We've all been there. It's after sunset and another vehicle flashes its headlights in your direction. This could mean anything from a speed trap nearby, bad road conditions ahead, or even crashed cars on the roadway ahead.

Sometimes it can be helpful, other times, downright annoying. But the question is: when, if ever, is flashing your headlights legal in the Land of Ten Thousand Lakes?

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Credit: Alexander Jawfox via Unsplash
Credit: Alexander Jawfox via Unsplash

So, What Does The Law in Minnesota Say?

 (a) Flashing lights are prohibited, except:

(1) on an authorized emergency vehicle, school bus, bicycle as provided in section 169.222, subdivision 6, road maintenance equipment, tow truck or towing vehicle as provided in section 168B.16, service vehicle, farm tractor, self-propelled farm equipment, rural mail carrier vehicle, or funeral home vehicle;

(2) on any vehicle as a means of indicating a right or left turn, or the presence of a vehicular traffic hazard requiring unusual care in approaching, overtaking, or passing; or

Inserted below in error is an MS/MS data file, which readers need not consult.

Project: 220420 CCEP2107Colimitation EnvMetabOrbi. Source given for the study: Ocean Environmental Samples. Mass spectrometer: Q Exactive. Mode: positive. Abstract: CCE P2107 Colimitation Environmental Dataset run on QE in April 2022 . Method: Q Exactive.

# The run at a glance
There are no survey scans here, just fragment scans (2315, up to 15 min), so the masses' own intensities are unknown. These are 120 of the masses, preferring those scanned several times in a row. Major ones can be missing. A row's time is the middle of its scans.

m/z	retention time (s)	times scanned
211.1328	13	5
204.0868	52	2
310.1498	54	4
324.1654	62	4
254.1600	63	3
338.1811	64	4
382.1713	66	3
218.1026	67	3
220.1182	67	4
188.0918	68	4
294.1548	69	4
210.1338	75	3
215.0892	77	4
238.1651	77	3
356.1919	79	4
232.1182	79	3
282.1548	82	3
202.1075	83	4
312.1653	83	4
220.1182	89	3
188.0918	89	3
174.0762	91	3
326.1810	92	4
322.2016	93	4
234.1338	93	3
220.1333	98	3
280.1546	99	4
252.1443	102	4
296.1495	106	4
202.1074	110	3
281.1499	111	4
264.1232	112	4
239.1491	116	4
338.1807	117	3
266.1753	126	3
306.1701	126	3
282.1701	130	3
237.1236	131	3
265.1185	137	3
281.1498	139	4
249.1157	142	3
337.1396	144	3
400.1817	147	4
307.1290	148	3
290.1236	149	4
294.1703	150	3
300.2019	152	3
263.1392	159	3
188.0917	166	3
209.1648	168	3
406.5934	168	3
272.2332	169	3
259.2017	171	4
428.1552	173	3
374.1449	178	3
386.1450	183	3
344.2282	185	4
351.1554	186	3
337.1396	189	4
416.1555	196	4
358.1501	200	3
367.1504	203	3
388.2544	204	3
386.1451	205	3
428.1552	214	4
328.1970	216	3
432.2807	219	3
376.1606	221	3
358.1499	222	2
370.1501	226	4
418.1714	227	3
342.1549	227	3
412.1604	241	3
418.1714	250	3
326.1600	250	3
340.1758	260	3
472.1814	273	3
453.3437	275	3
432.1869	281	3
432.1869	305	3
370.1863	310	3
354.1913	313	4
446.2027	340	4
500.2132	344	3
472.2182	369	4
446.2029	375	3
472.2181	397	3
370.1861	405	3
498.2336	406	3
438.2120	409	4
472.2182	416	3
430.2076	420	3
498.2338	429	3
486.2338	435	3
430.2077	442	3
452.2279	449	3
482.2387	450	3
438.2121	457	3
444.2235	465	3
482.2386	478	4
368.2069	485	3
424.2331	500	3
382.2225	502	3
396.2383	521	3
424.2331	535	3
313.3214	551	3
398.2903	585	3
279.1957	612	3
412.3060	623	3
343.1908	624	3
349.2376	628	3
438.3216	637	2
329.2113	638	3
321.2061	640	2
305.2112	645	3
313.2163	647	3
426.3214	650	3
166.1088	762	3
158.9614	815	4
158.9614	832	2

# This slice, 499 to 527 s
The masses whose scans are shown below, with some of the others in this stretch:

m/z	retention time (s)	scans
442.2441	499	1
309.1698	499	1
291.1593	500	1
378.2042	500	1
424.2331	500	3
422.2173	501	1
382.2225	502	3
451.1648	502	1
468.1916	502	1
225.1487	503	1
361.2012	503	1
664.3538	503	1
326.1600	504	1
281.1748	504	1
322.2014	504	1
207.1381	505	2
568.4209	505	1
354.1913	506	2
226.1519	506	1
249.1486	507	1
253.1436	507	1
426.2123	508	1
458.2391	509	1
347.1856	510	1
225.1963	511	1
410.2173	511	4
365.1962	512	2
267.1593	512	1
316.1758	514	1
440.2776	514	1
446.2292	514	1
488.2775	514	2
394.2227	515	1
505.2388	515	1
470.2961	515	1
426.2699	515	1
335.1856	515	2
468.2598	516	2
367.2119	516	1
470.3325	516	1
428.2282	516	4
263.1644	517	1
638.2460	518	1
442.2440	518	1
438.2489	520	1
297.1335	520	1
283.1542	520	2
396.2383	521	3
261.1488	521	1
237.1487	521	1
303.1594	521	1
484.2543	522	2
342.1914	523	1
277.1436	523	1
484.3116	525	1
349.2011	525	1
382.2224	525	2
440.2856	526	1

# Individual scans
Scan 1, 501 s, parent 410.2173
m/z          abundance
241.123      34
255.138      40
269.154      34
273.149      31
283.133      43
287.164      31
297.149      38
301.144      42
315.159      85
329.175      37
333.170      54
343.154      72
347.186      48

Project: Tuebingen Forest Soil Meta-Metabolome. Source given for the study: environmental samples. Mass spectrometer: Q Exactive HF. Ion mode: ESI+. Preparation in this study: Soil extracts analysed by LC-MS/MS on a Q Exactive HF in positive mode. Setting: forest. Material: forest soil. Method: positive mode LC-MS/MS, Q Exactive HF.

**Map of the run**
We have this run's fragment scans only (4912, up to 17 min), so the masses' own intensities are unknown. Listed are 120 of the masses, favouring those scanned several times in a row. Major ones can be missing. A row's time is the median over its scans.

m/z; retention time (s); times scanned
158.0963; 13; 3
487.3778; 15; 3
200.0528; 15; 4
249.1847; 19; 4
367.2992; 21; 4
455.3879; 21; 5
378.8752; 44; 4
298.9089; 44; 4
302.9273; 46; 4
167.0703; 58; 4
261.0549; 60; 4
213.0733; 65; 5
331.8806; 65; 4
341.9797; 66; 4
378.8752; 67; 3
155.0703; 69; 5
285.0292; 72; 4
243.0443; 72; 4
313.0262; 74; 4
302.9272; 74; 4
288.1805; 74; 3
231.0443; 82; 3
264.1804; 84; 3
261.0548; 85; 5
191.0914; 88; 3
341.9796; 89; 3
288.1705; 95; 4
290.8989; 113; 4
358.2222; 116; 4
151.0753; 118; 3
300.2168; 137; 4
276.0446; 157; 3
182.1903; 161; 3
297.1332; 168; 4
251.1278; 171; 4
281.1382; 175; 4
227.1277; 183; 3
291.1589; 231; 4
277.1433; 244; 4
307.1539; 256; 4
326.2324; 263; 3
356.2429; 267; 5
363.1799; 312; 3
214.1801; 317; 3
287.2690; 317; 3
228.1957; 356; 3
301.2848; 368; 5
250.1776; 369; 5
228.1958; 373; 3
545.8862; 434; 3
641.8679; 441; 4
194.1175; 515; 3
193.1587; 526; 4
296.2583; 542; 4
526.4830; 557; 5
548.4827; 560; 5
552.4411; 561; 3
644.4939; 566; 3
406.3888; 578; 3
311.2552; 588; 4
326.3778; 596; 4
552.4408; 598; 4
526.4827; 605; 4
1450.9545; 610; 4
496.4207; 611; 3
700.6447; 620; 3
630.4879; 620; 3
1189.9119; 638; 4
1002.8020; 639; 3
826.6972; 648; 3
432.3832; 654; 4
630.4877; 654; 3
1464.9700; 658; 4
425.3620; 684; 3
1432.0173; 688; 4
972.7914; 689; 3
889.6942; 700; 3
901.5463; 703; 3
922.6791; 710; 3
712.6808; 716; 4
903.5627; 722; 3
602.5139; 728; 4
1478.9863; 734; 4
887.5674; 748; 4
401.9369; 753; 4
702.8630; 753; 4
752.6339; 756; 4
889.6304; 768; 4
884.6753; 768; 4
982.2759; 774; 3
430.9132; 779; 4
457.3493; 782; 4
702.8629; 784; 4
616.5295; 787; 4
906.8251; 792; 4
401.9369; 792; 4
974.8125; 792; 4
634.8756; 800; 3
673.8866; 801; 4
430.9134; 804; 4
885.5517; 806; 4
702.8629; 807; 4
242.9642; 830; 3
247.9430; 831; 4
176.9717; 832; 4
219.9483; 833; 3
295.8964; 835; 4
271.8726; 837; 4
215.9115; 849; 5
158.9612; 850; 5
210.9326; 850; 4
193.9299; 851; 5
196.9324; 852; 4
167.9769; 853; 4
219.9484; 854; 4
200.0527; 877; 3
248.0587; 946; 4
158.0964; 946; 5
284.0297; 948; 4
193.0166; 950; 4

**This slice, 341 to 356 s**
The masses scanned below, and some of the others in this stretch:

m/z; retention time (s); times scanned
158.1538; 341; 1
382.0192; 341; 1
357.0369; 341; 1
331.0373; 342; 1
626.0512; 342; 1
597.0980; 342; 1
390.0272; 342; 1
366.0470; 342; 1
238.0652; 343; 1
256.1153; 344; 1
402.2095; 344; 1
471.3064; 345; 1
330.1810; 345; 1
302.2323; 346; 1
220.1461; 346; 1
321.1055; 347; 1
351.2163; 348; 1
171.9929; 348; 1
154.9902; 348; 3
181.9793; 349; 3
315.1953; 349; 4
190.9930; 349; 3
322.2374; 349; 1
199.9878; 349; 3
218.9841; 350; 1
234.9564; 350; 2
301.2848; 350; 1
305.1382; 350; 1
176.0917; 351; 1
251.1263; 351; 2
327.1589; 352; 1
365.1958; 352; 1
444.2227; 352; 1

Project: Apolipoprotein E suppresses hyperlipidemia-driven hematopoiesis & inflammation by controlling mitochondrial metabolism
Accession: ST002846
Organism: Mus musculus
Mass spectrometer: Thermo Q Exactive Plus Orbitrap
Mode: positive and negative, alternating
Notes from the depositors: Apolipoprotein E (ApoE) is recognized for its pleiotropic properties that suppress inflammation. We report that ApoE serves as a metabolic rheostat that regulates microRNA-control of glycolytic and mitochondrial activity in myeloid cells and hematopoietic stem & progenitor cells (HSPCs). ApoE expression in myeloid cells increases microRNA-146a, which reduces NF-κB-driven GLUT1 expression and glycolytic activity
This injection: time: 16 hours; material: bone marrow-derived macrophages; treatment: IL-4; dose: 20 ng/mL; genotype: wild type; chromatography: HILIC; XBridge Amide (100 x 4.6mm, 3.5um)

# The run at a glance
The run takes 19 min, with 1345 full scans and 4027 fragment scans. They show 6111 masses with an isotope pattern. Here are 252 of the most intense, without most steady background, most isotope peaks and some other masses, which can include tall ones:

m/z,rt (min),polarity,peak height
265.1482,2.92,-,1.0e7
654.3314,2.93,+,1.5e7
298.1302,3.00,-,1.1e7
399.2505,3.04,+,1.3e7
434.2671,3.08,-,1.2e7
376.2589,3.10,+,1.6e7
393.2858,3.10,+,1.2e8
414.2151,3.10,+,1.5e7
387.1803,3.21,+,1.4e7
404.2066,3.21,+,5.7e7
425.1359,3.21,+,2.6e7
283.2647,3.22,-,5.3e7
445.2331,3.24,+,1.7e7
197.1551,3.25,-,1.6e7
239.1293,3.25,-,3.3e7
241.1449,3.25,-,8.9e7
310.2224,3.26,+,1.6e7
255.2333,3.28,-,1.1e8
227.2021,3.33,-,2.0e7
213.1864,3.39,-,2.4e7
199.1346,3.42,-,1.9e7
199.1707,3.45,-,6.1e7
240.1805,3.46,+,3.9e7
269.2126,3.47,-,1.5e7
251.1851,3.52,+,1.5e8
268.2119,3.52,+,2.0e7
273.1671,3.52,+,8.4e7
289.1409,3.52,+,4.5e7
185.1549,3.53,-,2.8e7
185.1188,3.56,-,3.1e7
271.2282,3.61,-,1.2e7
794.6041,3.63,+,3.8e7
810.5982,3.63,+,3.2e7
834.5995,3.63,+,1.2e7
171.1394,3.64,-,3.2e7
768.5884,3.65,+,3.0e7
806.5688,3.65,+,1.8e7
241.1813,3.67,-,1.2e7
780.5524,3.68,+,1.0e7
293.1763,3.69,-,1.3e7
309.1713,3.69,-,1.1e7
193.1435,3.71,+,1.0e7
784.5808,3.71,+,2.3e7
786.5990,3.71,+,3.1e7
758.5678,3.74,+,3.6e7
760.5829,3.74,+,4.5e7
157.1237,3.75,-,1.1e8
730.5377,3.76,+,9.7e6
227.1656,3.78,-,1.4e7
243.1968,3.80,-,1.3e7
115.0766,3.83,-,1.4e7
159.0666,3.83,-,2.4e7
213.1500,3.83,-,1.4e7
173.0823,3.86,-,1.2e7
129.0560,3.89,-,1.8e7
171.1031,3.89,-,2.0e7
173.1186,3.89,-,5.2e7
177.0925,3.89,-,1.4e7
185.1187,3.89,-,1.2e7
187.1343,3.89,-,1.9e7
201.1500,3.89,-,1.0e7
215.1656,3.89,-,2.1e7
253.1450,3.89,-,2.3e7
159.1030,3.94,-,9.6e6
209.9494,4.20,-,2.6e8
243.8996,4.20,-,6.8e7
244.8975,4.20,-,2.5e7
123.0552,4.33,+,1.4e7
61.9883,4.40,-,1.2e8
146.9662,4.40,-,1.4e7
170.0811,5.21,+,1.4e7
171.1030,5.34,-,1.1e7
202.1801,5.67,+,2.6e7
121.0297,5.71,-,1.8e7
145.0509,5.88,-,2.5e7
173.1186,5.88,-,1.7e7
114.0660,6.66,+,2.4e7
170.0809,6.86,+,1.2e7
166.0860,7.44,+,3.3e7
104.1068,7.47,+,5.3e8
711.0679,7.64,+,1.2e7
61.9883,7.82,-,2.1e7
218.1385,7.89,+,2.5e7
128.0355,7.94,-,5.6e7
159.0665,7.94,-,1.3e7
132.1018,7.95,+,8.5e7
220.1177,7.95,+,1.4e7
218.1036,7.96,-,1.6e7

(3) as otherwise provided in this section.

(b) All flashing warning lights must be of the type authorized by section 169.59, subdivision 4, unless otherwise permitted or required in this chapter.

(c) A stop lamp or signal lamp is prohibited from projecting a glaring or dazzling light, except for:

(1) strobe lamps as provided under subdivision 8 or section 169.59, subdivision 4; or

(2) a school bus equipped with a supplemental warning system under section 169.4503, subdivision 31.

-Revisor Minnesota Website

So, there you have it. Even if another vehicle has its brights on, you're technically not allowed to flash your brights at it.

This law varies from state to state. For example, in South Dakota, it does not appear to be illegal to flash your brights at another vehicle. In Iowa, it appears that there is also no law preventing you from flashing your headlights, but if your flashing is interfering with the work of law enforcement, it could be enough for them to pull you over.

This is where common sense applies. If you are warning another driver of a potential accident or road hazard, you should be in the clear. If you're doing it out of annoyance or spite, you could be in trouble with law enforcement.

Story Source: Revisor Minnesota Website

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